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Overdose of testosterone administered to infant with congenital adrenal hypoplasia (04HDC03355)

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(04HDC03355, 3 May 2005)

Registered nurse ~ Medical centre ~ Overdose ~ Testosterone enanthate ~ Congenital adrenal hypoplasia ~ Scope of practice ~ Protocols ~ Regional differences ~ Communication ~ Vicarious liability ~ Professional standards ~ Rights 4(1), 4(2)

Soon after birth, an infant was diagnosed with adrenal hypoplasia, an extremely rare congenital condition. The condition was well controlled with regular medication, but a paediatric endocrinologist in a larger city suggested that the infant undertake a short course of testosterone to ensure normal phallus growth. Three 25mg injections of testosterone enanthate were to be administered one month apart. The specialist's standard practice was to write a prescription for the parents to fill and take to their GP's nurse, who would administer the course of injections. The specialist did not include specific instructions with the prescription, as he considered it a straightforward drug to administer. The specialist's letter of assessment to the boy's paediatrician and GP did not mention the testosterone treatment or the dosage, and delays meant that the letter was not received before the prescription was filled and administered.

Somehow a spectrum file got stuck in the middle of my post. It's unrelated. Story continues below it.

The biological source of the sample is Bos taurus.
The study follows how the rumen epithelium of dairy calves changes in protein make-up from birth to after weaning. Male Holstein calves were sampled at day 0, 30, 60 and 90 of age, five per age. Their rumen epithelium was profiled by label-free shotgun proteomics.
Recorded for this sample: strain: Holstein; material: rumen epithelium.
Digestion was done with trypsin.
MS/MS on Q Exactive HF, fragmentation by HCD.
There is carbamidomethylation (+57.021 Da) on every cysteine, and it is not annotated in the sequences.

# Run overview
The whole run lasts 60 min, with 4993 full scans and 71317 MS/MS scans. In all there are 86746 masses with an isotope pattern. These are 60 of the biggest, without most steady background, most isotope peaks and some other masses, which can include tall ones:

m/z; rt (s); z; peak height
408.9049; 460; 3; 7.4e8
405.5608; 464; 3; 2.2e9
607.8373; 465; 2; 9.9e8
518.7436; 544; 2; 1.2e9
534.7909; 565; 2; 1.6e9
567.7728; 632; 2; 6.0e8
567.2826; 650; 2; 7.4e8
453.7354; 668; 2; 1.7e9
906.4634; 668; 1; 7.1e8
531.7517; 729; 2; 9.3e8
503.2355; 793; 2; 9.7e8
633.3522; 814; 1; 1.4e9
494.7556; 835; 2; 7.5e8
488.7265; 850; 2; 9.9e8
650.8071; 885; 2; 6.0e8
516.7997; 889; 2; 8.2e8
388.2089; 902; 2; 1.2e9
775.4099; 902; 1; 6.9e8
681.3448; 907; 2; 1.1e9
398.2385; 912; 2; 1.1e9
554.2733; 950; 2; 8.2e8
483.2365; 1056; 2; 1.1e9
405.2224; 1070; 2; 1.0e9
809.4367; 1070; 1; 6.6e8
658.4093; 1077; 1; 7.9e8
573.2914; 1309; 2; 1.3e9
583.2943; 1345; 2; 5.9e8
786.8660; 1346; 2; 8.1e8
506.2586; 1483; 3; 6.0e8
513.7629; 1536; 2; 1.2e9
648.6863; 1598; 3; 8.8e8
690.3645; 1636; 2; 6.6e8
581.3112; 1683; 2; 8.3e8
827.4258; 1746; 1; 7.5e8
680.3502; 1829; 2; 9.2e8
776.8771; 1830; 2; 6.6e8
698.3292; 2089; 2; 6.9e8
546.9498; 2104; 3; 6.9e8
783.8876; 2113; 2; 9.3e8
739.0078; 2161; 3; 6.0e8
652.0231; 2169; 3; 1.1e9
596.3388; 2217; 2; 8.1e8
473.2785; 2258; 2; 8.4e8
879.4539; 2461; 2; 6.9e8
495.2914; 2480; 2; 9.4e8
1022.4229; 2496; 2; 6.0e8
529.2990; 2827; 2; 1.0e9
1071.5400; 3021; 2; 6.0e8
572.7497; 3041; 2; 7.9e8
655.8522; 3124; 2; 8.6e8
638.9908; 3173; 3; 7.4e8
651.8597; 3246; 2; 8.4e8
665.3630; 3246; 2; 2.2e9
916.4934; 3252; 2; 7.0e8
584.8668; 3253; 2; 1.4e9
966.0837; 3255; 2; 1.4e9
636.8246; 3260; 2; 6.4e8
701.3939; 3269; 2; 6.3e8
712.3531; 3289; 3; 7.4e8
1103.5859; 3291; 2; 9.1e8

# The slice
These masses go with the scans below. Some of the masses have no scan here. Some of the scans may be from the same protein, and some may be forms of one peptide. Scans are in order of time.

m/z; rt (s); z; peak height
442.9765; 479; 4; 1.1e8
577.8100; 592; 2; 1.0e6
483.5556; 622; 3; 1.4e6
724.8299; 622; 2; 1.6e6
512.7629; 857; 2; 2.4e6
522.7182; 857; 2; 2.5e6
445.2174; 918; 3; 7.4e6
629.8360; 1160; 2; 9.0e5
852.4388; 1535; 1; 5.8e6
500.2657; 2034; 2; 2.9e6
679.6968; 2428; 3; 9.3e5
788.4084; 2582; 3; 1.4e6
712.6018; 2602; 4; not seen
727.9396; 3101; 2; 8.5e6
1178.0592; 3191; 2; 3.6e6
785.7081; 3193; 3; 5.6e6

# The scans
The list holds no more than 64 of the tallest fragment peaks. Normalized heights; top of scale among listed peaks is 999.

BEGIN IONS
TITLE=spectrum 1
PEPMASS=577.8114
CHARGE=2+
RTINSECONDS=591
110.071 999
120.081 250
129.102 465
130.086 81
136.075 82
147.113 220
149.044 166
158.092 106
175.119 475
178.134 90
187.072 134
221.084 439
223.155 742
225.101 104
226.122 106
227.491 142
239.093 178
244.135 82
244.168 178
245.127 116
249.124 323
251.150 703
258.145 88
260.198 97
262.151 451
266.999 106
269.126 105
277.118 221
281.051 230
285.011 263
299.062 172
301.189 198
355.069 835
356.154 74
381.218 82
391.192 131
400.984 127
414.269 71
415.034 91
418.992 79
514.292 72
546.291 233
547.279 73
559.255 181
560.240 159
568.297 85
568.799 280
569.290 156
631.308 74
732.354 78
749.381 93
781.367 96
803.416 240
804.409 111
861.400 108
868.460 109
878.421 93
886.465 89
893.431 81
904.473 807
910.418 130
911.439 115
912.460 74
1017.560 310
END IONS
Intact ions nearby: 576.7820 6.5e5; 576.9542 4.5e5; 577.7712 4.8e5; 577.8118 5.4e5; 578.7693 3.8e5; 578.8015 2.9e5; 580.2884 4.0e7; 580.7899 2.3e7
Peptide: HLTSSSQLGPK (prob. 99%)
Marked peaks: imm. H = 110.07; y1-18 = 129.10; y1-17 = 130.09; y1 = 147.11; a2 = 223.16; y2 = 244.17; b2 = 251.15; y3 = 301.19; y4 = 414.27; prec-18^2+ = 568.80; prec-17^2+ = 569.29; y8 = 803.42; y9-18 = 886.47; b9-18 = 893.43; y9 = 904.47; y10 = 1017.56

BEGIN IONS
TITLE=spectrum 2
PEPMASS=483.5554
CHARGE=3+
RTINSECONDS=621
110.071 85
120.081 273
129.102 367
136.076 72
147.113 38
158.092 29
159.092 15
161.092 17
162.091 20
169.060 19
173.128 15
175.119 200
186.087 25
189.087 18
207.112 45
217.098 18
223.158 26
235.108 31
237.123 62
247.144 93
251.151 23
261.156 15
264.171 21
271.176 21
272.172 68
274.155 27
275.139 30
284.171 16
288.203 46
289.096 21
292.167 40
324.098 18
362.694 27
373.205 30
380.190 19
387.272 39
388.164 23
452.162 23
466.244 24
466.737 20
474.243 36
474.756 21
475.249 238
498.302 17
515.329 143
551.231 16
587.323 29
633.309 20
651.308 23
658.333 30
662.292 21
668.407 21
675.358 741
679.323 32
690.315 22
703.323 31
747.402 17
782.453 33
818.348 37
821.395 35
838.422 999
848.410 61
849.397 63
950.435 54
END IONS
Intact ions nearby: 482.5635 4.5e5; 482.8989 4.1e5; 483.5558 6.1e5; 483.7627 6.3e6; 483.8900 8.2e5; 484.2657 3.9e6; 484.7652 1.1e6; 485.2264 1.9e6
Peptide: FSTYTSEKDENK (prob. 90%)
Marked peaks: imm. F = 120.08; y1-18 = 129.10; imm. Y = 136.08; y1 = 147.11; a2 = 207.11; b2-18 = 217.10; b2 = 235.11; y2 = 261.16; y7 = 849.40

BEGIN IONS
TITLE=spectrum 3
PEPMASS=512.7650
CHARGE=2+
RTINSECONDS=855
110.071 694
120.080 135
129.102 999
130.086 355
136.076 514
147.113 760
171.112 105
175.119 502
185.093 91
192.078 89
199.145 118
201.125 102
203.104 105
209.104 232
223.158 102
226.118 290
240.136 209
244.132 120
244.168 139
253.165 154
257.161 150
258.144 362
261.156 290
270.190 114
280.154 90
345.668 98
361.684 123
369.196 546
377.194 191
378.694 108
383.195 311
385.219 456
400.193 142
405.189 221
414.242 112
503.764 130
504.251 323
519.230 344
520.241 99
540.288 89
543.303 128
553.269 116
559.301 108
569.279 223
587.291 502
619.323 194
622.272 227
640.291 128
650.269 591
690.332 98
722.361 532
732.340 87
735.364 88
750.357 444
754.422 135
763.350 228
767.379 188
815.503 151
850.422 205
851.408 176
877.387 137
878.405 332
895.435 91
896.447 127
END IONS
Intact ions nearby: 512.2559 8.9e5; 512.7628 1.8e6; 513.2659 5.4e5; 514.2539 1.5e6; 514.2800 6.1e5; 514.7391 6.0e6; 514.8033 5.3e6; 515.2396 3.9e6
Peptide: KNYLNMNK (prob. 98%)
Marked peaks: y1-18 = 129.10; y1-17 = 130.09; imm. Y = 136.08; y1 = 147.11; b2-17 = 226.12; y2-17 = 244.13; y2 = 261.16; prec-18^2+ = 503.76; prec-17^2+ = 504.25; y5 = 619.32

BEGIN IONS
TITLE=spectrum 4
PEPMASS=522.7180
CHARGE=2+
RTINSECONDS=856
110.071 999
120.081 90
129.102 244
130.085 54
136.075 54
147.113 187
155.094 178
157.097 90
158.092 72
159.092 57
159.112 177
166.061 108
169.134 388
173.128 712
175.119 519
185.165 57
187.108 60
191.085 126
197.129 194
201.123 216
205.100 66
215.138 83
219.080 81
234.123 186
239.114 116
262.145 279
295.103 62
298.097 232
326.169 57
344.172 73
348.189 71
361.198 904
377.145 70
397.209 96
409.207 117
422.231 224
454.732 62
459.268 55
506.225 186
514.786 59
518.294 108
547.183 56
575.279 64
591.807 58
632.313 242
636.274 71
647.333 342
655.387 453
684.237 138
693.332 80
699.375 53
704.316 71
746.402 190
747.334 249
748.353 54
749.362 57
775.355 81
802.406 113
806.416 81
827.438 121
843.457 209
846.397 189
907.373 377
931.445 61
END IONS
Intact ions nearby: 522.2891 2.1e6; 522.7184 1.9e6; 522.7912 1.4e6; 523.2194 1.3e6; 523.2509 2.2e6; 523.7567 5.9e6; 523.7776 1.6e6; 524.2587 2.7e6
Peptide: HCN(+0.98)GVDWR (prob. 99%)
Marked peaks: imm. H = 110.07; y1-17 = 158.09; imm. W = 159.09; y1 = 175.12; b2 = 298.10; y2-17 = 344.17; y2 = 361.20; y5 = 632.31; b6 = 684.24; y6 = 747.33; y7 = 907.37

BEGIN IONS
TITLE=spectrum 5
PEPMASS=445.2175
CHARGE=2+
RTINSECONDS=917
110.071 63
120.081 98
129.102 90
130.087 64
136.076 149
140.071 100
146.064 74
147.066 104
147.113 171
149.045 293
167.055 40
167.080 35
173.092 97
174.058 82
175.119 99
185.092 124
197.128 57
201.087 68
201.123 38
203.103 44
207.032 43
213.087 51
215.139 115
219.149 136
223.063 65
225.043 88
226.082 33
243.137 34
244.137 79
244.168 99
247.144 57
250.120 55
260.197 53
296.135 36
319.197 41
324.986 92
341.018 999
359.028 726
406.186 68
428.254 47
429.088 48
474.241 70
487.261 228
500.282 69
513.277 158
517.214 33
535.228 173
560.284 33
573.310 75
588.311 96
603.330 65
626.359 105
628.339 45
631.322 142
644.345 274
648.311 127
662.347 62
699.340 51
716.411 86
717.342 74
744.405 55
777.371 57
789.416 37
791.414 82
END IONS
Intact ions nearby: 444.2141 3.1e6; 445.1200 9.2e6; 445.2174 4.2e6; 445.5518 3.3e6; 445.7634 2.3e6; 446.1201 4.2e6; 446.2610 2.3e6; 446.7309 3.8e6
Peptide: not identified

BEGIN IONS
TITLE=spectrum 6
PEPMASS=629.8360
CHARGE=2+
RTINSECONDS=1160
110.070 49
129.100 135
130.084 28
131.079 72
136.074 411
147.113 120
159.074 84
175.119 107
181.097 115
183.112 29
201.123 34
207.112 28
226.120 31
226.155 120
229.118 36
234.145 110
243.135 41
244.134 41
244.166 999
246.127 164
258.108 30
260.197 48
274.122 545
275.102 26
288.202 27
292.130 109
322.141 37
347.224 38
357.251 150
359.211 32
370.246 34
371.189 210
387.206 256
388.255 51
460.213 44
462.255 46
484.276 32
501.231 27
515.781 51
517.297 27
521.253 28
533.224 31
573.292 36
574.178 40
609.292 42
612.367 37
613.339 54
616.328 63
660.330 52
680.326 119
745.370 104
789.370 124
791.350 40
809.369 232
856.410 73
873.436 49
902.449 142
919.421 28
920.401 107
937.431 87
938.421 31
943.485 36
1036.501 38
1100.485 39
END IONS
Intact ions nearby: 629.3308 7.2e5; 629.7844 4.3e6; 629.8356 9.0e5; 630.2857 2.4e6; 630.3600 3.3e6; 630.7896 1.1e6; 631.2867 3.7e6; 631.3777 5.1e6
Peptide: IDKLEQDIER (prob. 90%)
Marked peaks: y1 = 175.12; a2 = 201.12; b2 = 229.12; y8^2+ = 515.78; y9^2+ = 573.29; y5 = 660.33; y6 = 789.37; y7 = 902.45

Although the specialist discussed the proposed testosterone treatment with the boy's local paediatrician, the paediatrician did not send the boy's GP written instructions about the treatment, as it was always his intention to administer the injections at the hospital as per local practice.

The delays in communication meant that the first injection was administered, correctly, by a nurse at the medical practice. The next injection, administered by another practice nurse, was administered at 10 times the prescribed dose. When the nurse then went to document the procedure, she recognised her mistake and told another nurse, who alerted the boy's GP. The family was alerted, the overdose monitored and managed, and the nurse apologised.

It was held that the nurse did not take reasonable care or comply with the standards expected of a registered nurse, and in doing so breached Rights 4(1) and 4(2). The medical practice was not vicariously liable for the nurse's breaches.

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